The Truth About Holistic & Organic Dog Food
Nowadays various terms are used to entice consumers to purchase dog food products. Magic words like “natural,” “organic,” “fresh,” “healthy,” “premium,” “wholesome,” and “holistic.” These words show up on most dog food labels. Do they really mean what they imply? So many manufacturers have been dishonest with regard to disclosing the true quality of their product ingredients. In this article, I am referring to products that are made for dogs. The terms named above are used as manipulative marketing strategies. What consumers are unaware of is that dog food is lacking regulation.
A little bit about pet food industry regulation:
Pet food label guidelines are specified by a non-governmental agency called the Association of Animal Feed Control Officials (AAFCO). “AAFCO does not regulate, test, approve or certify pet foods in any way. AAFCO establishes the nutritional standards for complete and balanced pet foods, and it is the pet food company’s responsibility to formulate their products according to the appropriate AAFCO standard.” The AAFCO has no authority to enforce compliance to their guidelines. That responsibility is designated to state regulatory agencies.
Does “human grade” pet food exist?
The answer is NO. According to AAFCO, “A claim that something is ‘human-grade’ or ‘human-quality’ implies that the article being referred to is ‘edible’ for people in legally defined terms. The terms ‘human grade’ or ‘human quality’ have no legal definitions. When one or more human edible ingredients are mixed with one or more non-human edible ingredients, the edible ingredients become non-human edible.” “For a product to be human edible, all ingredients in the product must be human edible and the product must be manufactured, packed and held in accordance with federal regulations in 21 CFR 110, Current Good Manufacturing Practice in Manufacturing, Packing, or Holding Human Food. If these conditions exist, then human-grade claims may be made. If these conditions do not exist, then making an unqualified claim about ingredients being human grade misbrands the product.”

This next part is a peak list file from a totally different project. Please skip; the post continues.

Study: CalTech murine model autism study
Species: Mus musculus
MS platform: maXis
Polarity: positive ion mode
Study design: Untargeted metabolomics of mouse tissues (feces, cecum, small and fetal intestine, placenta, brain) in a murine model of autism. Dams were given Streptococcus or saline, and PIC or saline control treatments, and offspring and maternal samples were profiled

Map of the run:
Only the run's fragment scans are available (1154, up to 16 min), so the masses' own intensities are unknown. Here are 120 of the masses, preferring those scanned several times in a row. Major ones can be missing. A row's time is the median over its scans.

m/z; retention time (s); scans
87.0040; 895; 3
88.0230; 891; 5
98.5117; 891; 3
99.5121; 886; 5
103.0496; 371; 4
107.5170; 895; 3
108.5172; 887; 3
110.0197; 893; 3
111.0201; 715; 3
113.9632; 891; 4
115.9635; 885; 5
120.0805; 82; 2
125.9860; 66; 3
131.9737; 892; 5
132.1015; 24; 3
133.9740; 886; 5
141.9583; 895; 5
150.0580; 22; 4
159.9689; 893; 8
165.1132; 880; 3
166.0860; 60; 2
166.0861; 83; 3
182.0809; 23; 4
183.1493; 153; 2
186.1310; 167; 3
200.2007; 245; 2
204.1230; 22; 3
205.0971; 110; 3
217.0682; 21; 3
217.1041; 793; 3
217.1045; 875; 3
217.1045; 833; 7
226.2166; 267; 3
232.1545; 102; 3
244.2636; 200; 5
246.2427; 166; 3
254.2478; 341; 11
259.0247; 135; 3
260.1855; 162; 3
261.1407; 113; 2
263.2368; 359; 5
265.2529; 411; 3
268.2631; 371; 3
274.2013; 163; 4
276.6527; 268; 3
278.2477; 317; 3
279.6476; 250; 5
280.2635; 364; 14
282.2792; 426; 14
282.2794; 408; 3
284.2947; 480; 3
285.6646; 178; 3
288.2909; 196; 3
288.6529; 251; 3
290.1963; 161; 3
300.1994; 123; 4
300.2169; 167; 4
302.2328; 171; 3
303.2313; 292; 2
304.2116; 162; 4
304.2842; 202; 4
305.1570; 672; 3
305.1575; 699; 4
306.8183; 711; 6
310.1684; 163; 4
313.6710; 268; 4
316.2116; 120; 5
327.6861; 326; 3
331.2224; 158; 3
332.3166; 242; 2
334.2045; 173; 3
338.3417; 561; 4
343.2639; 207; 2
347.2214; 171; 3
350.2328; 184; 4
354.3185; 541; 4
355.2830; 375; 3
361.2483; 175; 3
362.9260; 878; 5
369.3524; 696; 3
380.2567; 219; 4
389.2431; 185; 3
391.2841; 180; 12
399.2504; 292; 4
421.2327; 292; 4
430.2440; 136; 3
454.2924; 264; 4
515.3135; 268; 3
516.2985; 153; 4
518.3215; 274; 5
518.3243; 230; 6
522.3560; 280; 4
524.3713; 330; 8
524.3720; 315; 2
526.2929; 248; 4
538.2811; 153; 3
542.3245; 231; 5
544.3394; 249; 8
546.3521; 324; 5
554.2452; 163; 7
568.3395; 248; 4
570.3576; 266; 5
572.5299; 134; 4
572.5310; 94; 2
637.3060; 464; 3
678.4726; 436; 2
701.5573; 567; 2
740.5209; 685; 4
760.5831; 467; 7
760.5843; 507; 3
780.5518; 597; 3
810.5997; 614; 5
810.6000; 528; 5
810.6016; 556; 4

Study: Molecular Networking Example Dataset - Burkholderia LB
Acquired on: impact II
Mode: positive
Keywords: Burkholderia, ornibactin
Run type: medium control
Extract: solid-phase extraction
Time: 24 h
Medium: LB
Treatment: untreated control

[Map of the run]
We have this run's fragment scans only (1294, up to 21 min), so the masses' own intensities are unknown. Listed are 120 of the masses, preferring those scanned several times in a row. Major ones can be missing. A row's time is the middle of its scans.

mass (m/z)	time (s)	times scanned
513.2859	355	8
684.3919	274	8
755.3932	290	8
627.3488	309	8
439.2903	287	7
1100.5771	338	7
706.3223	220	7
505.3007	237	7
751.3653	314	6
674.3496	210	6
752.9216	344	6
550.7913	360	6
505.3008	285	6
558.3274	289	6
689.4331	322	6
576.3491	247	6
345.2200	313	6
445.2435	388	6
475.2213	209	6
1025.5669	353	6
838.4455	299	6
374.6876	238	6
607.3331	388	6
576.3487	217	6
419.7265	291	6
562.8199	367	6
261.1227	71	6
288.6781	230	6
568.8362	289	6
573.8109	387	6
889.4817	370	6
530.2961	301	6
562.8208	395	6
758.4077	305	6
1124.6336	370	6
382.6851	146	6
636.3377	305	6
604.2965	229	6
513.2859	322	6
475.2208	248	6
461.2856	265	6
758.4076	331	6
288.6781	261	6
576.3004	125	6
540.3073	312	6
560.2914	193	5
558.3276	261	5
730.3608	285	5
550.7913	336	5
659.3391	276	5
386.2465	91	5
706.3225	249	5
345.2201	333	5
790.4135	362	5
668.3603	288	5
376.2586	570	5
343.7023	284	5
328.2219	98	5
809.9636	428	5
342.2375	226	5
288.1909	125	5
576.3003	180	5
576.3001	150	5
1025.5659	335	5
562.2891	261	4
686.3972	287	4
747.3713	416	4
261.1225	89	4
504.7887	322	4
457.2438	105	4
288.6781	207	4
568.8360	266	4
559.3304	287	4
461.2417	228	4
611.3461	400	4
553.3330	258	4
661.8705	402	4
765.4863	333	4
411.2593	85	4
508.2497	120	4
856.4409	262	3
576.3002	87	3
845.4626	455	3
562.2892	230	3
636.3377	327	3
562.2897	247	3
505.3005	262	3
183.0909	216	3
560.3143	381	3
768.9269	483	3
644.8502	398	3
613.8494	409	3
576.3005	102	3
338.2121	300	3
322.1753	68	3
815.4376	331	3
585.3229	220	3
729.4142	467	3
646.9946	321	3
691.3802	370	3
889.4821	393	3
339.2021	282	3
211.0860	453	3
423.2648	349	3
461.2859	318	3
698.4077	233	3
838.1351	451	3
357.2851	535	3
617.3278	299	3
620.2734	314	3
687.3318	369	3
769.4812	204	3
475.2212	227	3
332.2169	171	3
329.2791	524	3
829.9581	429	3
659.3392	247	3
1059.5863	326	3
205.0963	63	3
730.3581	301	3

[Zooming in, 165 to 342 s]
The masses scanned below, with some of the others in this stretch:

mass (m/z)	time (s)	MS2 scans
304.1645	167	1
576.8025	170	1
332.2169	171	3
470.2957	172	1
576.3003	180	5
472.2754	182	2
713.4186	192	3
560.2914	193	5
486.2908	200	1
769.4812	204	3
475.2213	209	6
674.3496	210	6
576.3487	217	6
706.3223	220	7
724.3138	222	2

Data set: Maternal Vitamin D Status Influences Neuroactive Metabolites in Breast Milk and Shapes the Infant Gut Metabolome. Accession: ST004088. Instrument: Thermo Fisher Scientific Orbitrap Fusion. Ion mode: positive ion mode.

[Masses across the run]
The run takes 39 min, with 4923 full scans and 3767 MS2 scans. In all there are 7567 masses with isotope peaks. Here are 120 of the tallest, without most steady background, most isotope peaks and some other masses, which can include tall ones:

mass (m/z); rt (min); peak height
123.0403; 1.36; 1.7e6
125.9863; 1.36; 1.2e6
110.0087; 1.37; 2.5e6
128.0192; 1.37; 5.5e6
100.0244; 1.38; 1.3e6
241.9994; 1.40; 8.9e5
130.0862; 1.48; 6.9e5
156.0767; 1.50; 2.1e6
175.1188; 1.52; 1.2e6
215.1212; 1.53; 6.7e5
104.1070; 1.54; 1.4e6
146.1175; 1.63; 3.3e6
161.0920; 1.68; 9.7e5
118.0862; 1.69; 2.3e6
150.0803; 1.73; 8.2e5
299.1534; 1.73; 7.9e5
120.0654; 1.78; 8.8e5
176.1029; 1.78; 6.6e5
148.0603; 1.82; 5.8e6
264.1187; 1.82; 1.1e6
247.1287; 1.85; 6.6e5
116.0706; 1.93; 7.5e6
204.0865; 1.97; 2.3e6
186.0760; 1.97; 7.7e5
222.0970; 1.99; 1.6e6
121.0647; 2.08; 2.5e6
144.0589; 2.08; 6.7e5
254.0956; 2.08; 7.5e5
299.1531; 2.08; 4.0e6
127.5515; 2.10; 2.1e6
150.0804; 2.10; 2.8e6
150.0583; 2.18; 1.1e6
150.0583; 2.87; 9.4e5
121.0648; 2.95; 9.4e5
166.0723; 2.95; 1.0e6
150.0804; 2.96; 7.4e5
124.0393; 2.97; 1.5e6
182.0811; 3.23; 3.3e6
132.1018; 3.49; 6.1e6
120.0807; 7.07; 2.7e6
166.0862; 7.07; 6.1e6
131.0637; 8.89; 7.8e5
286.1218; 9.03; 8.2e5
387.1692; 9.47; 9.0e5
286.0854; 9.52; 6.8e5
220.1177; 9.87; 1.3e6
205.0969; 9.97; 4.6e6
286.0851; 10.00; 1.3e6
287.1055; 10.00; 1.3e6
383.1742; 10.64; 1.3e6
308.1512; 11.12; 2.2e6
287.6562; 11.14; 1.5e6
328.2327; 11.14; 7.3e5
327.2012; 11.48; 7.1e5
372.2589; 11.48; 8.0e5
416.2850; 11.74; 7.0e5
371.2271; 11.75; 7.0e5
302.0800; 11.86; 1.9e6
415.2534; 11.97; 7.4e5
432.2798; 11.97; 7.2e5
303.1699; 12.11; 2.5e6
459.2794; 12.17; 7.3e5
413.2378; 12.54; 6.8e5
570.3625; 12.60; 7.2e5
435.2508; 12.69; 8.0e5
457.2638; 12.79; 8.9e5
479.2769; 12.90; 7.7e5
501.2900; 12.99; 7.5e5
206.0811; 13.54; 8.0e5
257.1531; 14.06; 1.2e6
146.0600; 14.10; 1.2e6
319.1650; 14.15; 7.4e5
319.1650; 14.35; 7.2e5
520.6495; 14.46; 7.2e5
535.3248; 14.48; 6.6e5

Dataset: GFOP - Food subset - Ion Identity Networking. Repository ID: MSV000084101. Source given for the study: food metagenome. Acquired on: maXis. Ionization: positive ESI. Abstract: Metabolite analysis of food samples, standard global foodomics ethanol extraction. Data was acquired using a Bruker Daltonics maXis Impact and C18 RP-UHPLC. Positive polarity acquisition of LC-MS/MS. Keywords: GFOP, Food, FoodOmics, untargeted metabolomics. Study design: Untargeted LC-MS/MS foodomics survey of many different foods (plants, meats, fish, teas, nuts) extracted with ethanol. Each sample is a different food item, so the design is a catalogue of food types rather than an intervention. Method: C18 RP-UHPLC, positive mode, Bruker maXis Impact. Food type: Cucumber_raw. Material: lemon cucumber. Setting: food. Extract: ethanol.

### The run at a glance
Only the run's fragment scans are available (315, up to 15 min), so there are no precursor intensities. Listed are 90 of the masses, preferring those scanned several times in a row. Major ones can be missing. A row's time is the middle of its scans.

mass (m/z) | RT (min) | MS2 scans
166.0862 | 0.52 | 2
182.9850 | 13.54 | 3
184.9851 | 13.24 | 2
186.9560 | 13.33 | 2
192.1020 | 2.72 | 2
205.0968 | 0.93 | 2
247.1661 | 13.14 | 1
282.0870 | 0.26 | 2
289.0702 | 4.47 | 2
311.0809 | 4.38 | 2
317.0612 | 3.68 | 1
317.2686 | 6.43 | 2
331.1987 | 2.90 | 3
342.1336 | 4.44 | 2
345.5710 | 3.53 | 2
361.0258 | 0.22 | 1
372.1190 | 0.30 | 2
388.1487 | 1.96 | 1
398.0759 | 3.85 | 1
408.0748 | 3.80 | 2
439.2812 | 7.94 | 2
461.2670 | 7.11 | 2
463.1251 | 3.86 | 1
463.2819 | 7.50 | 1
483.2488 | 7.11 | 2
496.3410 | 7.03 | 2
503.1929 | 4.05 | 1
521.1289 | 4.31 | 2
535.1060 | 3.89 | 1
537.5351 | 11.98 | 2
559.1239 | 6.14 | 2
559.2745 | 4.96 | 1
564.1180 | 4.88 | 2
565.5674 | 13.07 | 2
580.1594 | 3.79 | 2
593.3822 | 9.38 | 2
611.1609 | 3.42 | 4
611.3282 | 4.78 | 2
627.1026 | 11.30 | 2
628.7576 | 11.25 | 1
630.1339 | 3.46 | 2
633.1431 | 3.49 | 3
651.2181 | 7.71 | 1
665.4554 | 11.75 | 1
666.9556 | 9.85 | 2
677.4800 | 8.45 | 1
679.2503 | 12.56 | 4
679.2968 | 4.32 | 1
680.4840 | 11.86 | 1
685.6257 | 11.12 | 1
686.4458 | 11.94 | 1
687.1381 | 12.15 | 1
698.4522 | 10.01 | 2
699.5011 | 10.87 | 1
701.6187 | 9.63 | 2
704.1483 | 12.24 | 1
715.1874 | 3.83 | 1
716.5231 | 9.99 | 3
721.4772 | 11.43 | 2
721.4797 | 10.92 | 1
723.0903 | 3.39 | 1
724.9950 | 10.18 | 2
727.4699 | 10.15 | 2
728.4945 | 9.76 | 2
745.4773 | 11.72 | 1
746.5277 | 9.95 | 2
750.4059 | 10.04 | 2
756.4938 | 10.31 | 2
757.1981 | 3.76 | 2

What about dog food that has come from a USDA inspected factory?
A dog food company can state that their meat or poultry comes from a USDA inspected factory. That sounds safe, right? Well, as USDA inspectors examine products, the meat in the facility that is found to be diseased and unfit for human consumption are destined to a rendering plant to be processed for use in dog food. To read about how dog food is made and what rendering plants are all about, read my article, What’s REALLY in Dog Food?
What about “organic” dog food?
How can someone tell whether or not a dog food product is really organic? Right off the bat, it is likely that you will never really know. This is because salt and water are excluded from the organic requirement guidelines. In other words, if a product contains salt or water which has been tainted with radioactive material or any other non-organic matter, the manufacturer is still permitted to use the “USDA 100% Organic” seal even despite the fact that the item is not completely organic.
The seal to the left that states “organic” means that 90% – 99% of the product is organic. It is determined by weight. It is eligible to have the USDA Organic seal.
If a product is less than 70% organic, the manufacturer is permitted to state that it is made with organic ingredients and must identify each the specific ingredients that are organic on the label either with a symbol like an asterisk or by using the word “organic” followed by the names of the ingredients.
Those ingredients that are stated to be organic on the label is required to be overseen by a certifying agent and the label must identify which certifying agent approved those ingredients to meet the organic standard.
Consumers are constantly manipulated. This is especially true when it comes to the pet food industry because it lags far behind consumer goods when it comes to legislation. When it comes to our pets, we seek information from advertisements and pet store employees.
Personally, when I see those “magic words” I become angered as consumers are being lied to at the cost of the health of their dogs. All in all, it is disappointing to know that (natural, nutritious, holistic…) mean absolutely nothing. Furthermore, it is a disgrace that there is no legislation to oversee nor enforce the unfair practices of manipulating consumers using blatant deception.
|“The Business of Pet Food.” The Association of American Feed Control Officials (AAFCO) > Labeling & Labeling Requirements. N.p., n.d. Web. 26 May 2014. <http://petfood.aafco.org/labelinglabelingrequirements.aspx#human_grade/>.
Pelletier, Steve. “Dog Food Ingredients A to Z: USDA and other Label Nuances.” SlimDoggy. N.p., n.d. Web. 26 May 2014. <http://slimdoggy.com/dog-food-ingredients-a-to-z-usda-and-other-label-nuances/>.
Essentiallydogs.com is an educational resource, and all information herein is strictly for educational purposes. It is not intended to diagnose, treat, prevent, or cure disease, nor is it meant to replace the (prescribed) veterinary treatment. Always inform your veterinarian or healthcare provider of any products that your pet is taking, including herbal remedies and supplements. Please do plenty of research so that you may equip yourself with the knowledge necessary to be an effective advocate for your dog’s well-being.